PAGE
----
Monthly Archives: October 2014

Year 8 work shadowing

All year 8 students will be participating in our “Work shadowing” for three days (Sunday 7th to Tuesday 9th December inclusive.) During these days they will be going to work with either parent, or with another trusted adult if their parent approves (there will be no lessons or school provision and all students will be expected to participate.) The progamme is run by Mr. Wright, the head of year 8. If you missed Mr. Wright’s original letter, you can find a copy on the Work shadowing page. Future relevant materials will be posted here too including, shortly, some suggestions for parents as to how to make the experience most beneficial to your son / daughter.

Work shadowing is the new first step in our programme of enabling students to understand, prepare for and access the world of work. It has become increasingly important to have a clear idea about work routes, for the following reasons:

  • the job market is far more competitive than it once was, including for those who have degrees and “higher level” skills sets
  • universities are more expensive than ever and likely to rise in cost further still, so a change of mind becomes very costly
  • it is becoming the norm / minimum requirement to have work experience as soon as possible (in some industries, to avoid interning for free for years after graduating)

So we want students to have a multi-stage experience of the world of work, which looks like this:

  1. Year 8: three-day Work shadowing with a parent to give a brief initial introduction.
  2. Year 10: two-week intensive Work experience with one or (usually) two different companies.
  3. Year 12/13: extended internships competitively available (programme to be launched soon) for a handful of students, part-time and lasting several weeks.

Taken together, this “ladder” gives students an excellent and ever-deeper understanding of work in context, and should make university and future career choices better-informed.

Keep an eye on the Work shadowing page for more details!

Secrets of career success and the many-routes argument

Students (and parents and teachers!) are forever looking for the secret of success in careers planning – the Willy Wonka Golden Ticket, whether it’s to a particular institution, the highest salary, the securest job etc. Of course there’s no single right answer, but following this blog’s links to new developments and keeping an open mind about as many routes as possible to your career future are probably the best bet-hedging you can do – besides, of course, working fanatically in all your subjects! But here’s an interesting variety of takes of what the root to success is…

First, there’s the perennial fascination of Oxbridge interviews, resplendent with urban myths about lunatic questions and daringly simplistic answers. Oxford today marked the admissions deadline by releasing a list of some typical interview questions, designed to provoke and avoid curriculum knowledge or training. (In fact they’re easy to train people for and any of our candidates who get an interview invite will get some training.) The whole thing is a PR stunt actually, and I pity the school that trains candidates using this list – they’ll not use any of these again. The success route through this is intelligent logical analysis, not memorising this list.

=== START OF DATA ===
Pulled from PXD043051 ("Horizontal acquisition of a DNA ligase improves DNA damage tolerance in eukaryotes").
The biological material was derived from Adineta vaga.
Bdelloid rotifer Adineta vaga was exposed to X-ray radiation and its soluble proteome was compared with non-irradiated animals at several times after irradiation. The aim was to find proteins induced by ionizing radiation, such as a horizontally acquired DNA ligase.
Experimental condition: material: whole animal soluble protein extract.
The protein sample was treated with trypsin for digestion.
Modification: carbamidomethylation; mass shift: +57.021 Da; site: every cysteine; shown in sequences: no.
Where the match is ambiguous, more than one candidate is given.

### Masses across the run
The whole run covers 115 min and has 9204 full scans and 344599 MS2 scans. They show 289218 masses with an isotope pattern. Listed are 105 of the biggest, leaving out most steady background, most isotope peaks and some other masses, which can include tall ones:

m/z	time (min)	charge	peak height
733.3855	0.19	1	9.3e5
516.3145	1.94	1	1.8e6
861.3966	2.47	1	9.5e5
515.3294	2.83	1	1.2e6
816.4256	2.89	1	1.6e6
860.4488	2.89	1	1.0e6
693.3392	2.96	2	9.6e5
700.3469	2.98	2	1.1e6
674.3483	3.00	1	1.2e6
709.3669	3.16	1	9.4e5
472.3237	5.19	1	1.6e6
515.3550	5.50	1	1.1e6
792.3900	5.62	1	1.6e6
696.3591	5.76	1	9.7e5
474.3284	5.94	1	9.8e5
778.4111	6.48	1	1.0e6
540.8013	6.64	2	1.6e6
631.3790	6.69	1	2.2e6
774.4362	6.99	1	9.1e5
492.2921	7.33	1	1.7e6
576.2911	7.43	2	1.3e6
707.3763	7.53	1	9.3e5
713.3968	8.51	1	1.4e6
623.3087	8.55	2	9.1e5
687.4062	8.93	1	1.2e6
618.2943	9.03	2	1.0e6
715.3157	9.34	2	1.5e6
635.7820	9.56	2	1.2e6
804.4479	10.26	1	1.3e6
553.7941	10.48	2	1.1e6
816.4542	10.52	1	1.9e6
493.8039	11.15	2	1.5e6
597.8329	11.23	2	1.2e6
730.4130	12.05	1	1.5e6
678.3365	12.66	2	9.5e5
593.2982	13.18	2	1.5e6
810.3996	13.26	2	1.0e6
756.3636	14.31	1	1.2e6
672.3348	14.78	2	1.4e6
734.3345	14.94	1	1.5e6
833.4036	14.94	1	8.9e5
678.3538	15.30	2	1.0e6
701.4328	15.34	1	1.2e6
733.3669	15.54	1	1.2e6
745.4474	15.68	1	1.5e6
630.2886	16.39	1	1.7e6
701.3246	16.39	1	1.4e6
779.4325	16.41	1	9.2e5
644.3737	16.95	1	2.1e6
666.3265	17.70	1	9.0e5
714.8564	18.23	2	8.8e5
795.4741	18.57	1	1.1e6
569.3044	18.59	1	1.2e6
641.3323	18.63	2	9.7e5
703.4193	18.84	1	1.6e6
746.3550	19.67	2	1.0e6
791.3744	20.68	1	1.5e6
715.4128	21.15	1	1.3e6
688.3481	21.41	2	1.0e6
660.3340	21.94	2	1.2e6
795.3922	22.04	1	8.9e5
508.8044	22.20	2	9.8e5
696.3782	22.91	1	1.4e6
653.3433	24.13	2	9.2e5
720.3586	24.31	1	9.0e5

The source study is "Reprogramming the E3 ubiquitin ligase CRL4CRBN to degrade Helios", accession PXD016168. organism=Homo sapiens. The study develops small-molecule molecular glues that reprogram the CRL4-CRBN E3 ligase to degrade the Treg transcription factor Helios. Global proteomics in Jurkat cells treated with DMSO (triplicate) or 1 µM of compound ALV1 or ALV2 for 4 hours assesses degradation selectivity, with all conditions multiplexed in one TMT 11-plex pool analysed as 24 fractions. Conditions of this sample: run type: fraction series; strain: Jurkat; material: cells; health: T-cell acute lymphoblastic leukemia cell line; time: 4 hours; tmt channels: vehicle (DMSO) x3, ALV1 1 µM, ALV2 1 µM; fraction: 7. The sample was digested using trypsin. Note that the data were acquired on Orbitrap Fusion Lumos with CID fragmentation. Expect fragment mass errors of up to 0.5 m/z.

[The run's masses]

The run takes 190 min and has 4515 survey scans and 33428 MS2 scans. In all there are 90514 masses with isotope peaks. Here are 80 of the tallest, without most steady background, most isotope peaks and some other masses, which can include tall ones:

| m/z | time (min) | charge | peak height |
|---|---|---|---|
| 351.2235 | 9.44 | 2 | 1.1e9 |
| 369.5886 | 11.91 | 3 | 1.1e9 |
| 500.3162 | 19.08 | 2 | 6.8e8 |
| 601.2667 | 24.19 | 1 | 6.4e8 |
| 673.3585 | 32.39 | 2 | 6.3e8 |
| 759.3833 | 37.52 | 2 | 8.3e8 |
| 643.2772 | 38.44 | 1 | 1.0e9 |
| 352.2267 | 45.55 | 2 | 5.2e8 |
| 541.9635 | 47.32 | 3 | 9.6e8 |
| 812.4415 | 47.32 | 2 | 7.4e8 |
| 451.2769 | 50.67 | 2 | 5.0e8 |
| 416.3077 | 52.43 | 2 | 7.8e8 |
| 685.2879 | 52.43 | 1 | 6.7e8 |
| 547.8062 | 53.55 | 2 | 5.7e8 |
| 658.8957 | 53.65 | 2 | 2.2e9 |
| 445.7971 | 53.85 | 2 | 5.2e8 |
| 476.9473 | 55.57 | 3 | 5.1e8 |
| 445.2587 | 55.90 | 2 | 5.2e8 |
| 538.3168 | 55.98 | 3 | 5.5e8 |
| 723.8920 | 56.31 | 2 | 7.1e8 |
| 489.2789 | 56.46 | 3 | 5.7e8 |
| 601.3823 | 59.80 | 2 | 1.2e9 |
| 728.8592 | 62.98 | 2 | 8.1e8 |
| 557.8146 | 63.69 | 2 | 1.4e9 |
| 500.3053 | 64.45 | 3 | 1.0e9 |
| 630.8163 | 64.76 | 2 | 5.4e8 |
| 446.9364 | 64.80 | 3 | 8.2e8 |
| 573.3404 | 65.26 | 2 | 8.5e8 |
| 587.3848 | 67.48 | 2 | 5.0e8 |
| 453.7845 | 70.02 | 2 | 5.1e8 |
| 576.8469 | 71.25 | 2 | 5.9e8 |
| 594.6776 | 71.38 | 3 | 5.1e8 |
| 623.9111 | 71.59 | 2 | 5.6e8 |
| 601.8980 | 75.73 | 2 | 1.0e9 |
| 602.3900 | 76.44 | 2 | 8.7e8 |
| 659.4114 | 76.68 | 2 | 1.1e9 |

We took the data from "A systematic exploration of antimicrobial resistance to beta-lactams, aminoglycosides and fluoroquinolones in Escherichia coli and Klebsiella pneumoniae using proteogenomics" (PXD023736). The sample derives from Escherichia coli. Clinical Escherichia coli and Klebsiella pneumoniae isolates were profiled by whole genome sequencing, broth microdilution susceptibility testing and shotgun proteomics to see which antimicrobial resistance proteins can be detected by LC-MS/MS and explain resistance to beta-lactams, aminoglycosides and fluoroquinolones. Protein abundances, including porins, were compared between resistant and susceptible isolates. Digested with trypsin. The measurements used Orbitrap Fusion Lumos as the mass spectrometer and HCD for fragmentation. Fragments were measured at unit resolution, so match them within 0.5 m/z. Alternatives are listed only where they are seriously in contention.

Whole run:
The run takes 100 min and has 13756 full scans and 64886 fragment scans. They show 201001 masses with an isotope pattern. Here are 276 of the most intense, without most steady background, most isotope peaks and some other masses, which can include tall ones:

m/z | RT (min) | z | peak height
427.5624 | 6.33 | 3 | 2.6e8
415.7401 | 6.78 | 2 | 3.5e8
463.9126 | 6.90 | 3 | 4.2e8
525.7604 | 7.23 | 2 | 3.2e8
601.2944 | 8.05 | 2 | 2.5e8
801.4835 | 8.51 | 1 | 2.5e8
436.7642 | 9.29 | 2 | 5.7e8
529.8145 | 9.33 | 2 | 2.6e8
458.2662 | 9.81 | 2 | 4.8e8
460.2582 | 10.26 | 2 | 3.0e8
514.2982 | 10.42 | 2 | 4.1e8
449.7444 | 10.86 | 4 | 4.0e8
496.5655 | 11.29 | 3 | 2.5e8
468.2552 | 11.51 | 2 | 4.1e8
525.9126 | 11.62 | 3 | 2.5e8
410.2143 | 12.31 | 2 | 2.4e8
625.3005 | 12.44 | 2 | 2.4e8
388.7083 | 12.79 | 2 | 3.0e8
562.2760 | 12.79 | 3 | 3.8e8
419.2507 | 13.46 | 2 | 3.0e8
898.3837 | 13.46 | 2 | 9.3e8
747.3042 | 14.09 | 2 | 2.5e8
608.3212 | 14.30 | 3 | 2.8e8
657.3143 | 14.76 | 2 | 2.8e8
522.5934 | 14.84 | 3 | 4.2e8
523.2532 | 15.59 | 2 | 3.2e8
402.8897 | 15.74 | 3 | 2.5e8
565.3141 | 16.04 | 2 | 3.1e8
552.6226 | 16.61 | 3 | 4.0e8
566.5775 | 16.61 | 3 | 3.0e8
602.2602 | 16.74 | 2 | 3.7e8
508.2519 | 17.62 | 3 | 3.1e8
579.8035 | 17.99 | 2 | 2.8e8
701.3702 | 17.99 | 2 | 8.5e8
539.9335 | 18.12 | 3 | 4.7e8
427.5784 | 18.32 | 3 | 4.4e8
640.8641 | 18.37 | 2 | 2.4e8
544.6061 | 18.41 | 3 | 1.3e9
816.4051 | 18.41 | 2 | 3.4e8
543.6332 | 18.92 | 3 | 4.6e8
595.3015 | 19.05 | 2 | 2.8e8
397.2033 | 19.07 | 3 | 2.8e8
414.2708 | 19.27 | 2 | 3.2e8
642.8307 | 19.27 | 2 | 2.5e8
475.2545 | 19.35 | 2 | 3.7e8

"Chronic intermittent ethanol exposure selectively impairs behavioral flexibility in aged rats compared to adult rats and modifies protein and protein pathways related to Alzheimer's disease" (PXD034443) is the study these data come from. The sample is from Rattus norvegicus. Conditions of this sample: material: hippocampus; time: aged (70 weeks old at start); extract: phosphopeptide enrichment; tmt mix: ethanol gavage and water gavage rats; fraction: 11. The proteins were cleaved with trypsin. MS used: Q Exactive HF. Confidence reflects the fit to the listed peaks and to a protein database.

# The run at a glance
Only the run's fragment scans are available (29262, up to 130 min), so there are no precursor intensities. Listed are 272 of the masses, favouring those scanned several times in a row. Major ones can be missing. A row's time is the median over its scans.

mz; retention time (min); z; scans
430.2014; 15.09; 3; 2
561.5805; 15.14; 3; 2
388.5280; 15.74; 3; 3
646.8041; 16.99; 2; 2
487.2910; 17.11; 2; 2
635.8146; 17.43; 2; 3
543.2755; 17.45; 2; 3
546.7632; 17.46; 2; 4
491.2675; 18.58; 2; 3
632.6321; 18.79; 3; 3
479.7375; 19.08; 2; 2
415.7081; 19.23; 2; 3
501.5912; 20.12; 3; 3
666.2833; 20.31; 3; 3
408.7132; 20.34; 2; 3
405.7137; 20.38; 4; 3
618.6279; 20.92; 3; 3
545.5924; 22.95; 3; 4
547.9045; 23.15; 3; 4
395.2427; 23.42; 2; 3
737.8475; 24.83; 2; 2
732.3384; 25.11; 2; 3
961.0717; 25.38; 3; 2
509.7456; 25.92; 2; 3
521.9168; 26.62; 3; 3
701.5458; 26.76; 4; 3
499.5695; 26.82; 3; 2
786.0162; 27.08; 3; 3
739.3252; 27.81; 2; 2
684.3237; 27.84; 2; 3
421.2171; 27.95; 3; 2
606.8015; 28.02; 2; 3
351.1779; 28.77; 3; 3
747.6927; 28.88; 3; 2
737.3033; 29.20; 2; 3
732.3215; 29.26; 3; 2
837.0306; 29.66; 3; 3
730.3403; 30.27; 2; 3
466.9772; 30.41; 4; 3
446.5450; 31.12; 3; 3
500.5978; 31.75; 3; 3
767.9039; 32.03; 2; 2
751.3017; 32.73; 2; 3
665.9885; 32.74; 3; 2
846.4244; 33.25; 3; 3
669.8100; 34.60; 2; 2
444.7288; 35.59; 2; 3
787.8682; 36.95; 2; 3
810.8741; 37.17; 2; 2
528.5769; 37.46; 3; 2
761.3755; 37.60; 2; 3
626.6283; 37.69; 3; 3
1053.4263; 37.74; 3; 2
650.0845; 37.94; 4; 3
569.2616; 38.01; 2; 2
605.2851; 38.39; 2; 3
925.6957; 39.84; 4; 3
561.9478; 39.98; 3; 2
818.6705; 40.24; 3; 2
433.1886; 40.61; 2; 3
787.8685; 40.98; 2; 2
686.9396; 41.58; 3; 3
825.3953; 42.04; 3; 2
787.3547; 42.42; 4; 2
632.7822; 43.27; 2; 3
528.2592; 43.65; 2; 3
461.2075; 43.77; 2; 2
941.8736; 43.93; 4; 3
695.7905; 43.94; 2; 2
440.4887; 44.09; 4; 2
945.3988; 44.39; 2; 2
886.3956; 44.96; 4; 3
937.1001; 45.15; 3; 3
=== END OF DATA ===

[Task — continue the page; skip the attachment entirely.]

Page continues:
The financial crash has robbed a generation of graduates of immediate entry to the market. Although these jobs seem to be opening up now, it looks like a crash on a motorway being cleared – it might take some time before the backlog dies down (years in terms of graduate oversupply.) In the meanwhile many have continued on the conveyor to postgraduate (Masters) degrees. Will these enhance your prospects against those with just a Batchelors degree? Especially when the extra cost is considered? Maybe, and choose carefully. An alternative argument to consider is whether school leavers at 18 might be better going to economic growth area industries rather than expensive degrees in subjects which might not be of much job market value. I can think of a brilliant 26 year-old former student of mine with a degree from a top university, working in a high-tech industry in London, on only £26k a year; whereas, from the same school, I know a 20 year-old who went straight into estate agency and is now an assistant branch manager on £30+k before his compatriots have left uni; and another school leaver at 18, earning upwards of £70k a year in a hands-on job in the film industry. It’s not all about a degree, necessarily.

Meanwhile, thinking of many routes to things, here’s an interesting map from the Guardian of international degrees – who goes where from which countries. Have a play around; you might be surprised by some of the data.

And lastly, for a chuckle, check out these PR disasters by universities. You wouldn’t want to go to an institution this inept at marketing itself, surely. Although maybe the boys are now considering Bedfordshire after this.

On a serious school-related note, A-level options are coming up for year 11… start deciding!